In Cannes to raise funds for his long-cherished project
, Martin Scorsese sits on a yacht in his best grey suit, sipping champagne.
“The subject matter is very close to my heart,” he tells
. “I’ve been working on it since I first read the book [
Shusaku Endo’s 1966 masterpiece of the same name
] in 1989.”
Having finally overcome legal matters and wrangled a workable script by scribe Jay Cocks (
The Age Of Innocence
Gangs Of New York
), Scorsese hopes to shoot in 2014.
He describes the project as a “smaller film” requiring a “smaller approach, more internal”, but unleashes his famous honking laugh when he admits “there is landscape”.
Quite. Set in the 17th century,
deals with two Jesuit priests who face violence and persecution when they leave New York to head for Japan in order to spread Christianity.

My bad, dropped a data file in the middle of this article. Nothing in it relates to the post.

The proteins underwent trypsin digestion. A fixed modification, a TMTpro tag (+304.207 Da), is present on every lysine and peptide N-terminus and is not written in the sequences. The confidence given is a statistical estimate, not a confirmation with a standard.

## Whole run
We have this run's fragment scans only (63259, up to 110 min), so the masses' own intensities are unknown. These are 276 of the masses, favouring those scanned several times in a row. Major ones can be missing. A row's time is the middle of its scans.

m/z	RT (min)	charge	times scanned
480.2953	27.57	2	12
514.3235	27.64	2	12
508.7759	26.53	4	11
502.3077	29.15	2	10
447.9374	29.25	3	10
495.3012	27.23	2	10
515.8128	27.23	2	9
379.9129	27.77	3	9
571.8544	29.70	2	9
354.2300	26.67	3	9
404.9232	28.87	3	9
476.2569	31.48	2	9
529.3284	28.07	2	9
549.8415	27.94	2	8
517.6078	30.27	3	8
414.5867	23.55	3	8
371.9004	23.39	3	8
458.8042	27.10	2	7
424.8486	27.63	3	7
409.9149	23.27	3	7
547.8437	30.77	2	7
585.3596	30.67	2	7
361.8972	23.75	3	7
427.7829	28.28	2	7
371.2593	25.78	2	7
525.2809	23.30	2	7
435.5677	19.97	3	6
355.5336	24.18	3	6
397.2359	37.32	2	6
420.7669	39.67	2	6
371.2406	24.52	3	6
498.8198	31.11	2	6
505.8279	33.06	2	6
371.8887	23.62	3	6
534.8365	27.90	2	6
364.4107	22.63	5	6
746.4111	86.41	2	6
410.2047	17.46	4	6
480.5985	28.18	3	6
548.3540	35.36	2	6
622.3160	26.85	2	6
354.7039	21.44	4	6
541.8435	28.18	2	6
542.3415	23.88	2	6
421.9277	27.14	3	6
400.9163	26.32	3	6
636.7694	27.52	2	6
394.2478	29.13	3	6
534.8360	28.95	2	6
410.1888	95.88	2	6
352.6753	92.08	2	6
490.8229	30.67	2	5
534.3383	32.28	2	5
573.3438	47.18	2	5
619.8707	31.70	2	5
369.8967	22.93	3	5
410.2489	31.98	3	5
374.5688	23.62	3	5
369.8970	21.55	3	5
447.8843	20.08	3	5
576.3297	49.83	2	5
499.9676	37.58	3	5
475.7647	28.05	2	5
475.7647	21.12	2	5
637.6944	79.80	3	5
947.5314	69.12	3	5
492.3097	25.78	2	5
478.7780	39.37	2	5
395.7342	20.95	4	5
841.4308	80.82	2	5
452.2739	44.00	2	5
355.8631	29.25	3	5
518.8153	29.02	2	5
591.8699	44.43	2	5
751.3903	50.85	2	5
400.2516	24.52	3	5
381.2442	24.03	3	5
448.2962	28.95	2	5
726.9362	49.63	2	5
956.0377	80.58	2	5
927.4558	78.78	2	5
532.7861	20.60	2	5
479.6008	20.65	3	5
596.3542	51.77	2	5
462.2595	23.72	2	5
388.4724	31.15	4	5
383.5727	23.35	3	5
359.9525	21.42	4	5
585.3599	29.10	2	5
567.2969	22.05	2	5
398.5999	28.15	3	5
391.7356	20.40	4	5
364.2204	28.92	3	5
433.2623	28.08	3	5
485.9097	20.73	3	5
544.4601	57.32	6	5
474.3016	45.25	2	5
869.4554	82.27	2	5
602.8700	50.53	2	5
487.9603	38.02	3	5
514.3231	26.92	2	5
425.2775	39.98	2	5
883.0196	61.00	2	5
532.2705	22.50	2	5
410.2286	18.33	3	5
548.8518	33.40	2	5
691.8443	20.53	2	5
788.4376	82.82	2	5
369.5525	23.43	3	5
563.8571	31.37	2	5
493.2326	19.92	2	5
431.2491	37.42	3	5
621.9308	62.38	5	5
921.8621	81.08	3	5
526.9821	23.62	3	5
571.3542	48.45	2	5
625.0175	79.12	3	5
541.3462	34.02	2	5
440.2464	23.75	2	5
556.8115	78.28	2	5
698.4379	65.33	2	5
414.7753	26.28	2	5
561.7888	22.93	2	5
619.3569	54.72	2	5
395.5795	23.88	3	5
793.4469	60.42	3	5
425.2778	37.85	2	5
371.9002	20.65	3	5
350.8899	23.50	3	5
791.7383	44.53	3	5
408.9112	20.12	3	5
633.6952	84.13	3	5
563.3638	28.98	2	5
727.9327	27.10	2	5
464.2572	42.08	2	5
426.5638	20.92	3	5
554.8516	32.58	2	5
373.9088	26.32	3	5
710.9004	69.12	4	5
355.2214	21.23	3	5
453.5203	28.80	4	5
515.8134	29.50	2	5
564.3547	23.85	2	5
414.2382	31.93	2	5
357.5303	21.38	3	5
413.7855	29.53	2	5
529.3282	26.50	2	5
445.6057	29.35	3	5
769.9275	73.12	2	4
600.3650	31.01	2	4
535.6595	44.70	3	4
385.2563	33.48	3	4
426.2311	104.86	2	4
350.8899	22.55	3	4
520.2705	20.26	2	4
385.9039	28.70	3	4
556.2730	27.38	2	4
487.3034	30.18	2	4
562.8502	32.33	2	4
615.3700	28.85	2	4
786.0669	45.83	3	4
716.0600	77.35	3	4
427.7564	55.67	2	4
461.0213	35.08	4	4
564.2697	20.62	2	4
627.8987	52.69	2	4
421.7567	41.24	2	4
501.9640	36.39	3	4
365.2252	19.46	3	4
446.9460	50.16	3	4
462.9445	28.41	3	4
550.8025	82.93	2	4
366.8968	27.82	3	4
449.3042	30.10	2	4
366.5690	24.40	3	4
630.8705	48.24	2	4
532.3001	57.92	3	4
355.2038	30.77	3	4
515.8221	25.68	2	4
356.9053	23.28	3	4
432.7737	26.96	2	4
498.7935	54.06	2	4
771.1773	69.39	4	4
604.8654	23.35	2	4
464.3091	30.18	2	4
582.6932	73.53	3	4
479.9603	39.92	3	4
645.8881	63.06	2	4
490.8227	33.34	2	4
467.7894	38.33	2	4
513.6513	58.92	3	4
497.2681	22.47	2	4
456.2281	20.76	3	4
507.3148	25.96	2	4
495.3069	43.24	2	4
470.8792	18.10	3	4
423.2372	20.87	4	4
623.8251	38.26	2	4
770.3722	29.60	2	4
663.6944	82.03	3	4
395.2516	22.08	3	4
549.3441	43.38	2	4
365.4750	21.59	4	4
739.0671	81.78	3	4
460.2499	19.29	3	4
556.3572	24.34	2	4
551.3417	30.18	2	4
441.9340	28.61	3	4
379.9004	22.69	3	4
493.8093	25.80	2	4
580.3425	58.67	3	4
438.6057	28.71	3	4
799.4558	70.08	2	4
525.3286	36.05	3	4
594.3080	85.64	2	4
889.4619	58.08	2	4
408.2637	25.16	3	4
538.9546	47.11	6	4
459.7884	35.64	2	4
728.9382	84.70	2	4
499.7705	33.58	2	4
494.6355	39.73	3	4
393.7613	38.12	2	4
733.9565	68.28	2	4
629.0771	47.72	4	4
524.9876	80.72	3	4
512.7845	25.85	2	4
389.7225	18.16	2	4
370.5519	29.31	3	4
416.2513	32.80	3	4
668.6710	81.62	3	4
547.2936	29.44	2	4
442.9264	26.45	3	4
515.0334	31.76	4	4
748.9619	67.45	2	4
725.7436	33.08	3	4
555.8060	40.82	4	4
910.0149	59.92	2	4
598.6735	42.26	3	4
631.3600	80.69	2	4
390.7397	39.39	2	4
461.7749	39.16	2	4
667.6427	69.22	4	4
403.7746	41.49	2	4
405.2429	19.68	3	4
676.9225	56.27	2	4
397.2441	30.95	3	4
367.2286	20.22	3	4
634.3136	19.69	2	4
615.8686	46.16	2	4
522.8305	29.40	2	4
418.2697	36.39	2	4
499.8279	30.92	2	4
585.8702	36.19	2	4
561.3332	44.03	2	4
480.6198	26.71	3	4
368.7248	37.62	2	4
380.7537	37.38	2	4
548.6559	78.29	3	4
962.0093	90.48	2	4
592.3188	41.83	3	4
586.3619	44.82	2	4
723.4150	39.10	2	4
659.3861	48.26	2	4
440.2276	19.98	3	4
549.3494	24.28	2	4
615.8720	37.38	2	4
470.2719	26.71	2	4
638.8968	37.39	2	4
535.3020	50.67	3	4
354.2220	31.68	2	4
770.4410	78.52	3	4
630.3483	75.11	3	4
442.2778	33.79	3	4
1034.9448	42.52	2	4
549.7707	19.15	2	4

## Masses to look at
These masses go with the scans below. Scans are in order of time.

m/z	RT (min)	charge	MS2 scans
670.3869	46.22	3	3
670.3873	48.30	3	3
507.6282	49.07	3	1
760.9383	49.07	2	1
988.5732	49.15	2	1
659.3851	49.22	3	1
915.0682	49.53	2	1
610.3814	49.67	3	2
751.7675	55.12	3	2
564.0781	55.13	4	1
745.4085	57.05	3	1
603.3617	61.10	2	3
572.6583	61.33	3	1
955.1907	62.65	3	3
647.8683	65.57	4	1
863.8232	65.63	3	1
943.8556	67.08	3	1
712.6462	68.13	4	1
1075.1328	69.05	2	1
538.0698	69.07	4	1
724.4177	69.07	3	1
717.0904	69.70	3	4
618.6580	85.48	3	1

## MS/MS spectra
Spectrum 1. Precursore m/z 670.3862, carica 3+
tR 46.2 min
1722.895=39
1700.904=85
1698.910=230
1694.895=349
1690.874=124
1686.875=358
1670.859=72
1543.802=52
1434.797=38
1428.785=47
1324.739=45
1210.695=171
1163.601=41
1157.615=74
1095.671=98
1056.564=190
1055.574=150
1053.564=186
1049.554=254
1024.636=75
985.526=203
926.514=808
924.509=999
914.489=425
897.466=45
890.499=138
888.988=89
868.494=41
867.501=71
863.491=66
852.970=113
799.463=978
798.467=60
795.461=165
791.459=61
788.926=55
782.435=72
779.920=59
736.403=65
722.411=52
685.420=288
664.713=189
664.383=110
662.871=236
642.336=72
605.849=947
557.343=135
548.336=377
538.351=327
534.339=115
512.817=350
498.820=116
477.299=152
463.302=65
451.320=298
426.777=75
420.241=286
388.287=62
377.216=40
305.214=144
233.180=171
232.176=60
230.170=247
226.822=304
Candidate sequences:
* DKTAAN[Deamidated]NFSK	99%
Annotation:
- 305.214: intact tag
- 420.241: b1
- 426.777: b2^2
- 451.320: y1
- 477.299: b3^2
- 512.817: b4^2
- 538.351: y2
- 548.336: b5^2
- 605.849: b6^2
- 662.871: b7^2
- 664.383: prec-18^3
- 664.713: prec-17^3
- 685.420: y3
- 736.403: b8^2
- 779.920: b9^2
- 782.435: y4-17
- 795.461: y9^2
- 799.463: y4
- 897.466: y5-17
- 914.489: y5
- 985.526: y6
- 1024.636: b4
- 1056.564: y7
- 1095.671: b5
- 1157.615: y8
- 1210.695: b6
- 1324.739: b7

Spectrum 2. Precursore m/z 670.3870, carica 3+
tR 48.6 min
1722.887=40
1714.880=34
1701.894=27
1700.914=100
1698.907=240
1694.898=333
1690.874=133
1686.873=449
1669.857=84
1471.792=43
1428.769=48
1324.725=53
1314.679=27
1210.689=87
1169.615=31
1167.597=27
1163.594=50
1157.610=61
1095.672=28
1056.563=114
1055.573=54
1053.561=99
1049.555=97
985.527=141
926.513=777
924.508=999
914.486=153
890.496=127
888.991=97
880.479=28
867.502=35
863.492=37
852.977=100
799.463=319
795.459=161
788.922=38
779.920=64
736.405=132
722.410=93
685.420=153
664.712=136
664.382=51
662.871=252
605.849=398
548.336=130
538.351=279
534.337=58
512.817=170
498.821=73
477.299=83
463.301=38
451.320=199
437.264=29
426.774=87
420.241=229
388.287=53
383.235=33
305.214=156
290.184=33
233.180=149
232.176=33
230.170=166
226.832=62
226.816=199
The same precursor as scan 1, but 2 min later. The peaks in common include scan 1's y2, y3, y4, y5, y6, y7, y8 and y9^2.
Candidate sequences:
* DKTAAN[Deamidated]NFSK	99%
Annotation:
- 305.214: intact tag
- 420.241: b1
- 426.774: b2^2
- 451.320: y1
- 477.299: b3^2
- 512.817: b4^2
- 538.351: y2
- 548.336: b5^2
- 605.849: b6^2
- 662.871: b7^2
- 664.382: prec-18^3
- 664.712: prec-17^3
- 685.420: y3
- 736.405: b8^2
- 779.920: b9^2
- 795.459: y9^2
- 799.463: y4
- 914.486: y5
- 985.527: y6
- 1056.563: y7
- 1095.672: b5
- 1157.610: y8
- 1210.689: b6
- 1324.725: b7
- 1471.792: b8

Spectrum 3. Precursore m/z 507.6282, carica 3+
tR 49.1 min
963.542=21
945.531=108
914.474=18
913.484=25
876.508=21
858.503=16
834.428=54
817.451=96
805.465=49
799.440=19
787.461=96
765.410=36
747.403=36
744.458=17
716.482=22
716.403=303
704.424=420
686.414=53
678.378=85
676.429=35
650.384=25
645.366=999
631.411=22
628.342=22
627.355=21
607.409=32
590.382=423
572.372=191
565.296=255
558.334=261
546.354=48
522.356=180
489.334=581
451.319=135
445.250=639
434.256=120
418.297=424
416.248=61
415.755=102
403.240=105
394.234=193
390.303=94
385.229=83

For Scorsese, it’s an unquestionably personal film.
“It goes back to growing up in New York, living in an area that was pretty tough, and also the church at the same time,” he says.
“It’s similar to
, in a way,” he continues. “It deals with spiritual matters in a concrete, physical world; a world where invariably the worst of human nature is revealed.”
But, tantalisingly, the 71-year-old director also refers to
as a “suspenseful film, with elements of a thriller… it combines that with themes that were overt in
Bringing Out The Dead
Scorsese has already cast Andrew Garfield in the lead and has actors in mind for the other key roles. He’s not telling just yet, but he does say, “There’s an older Jesuit, in his 50s, and another young priest. I have to cast the older gentleman before I can cast the younger one.”
We can only pray that Robert De Niro is sitting by his phone…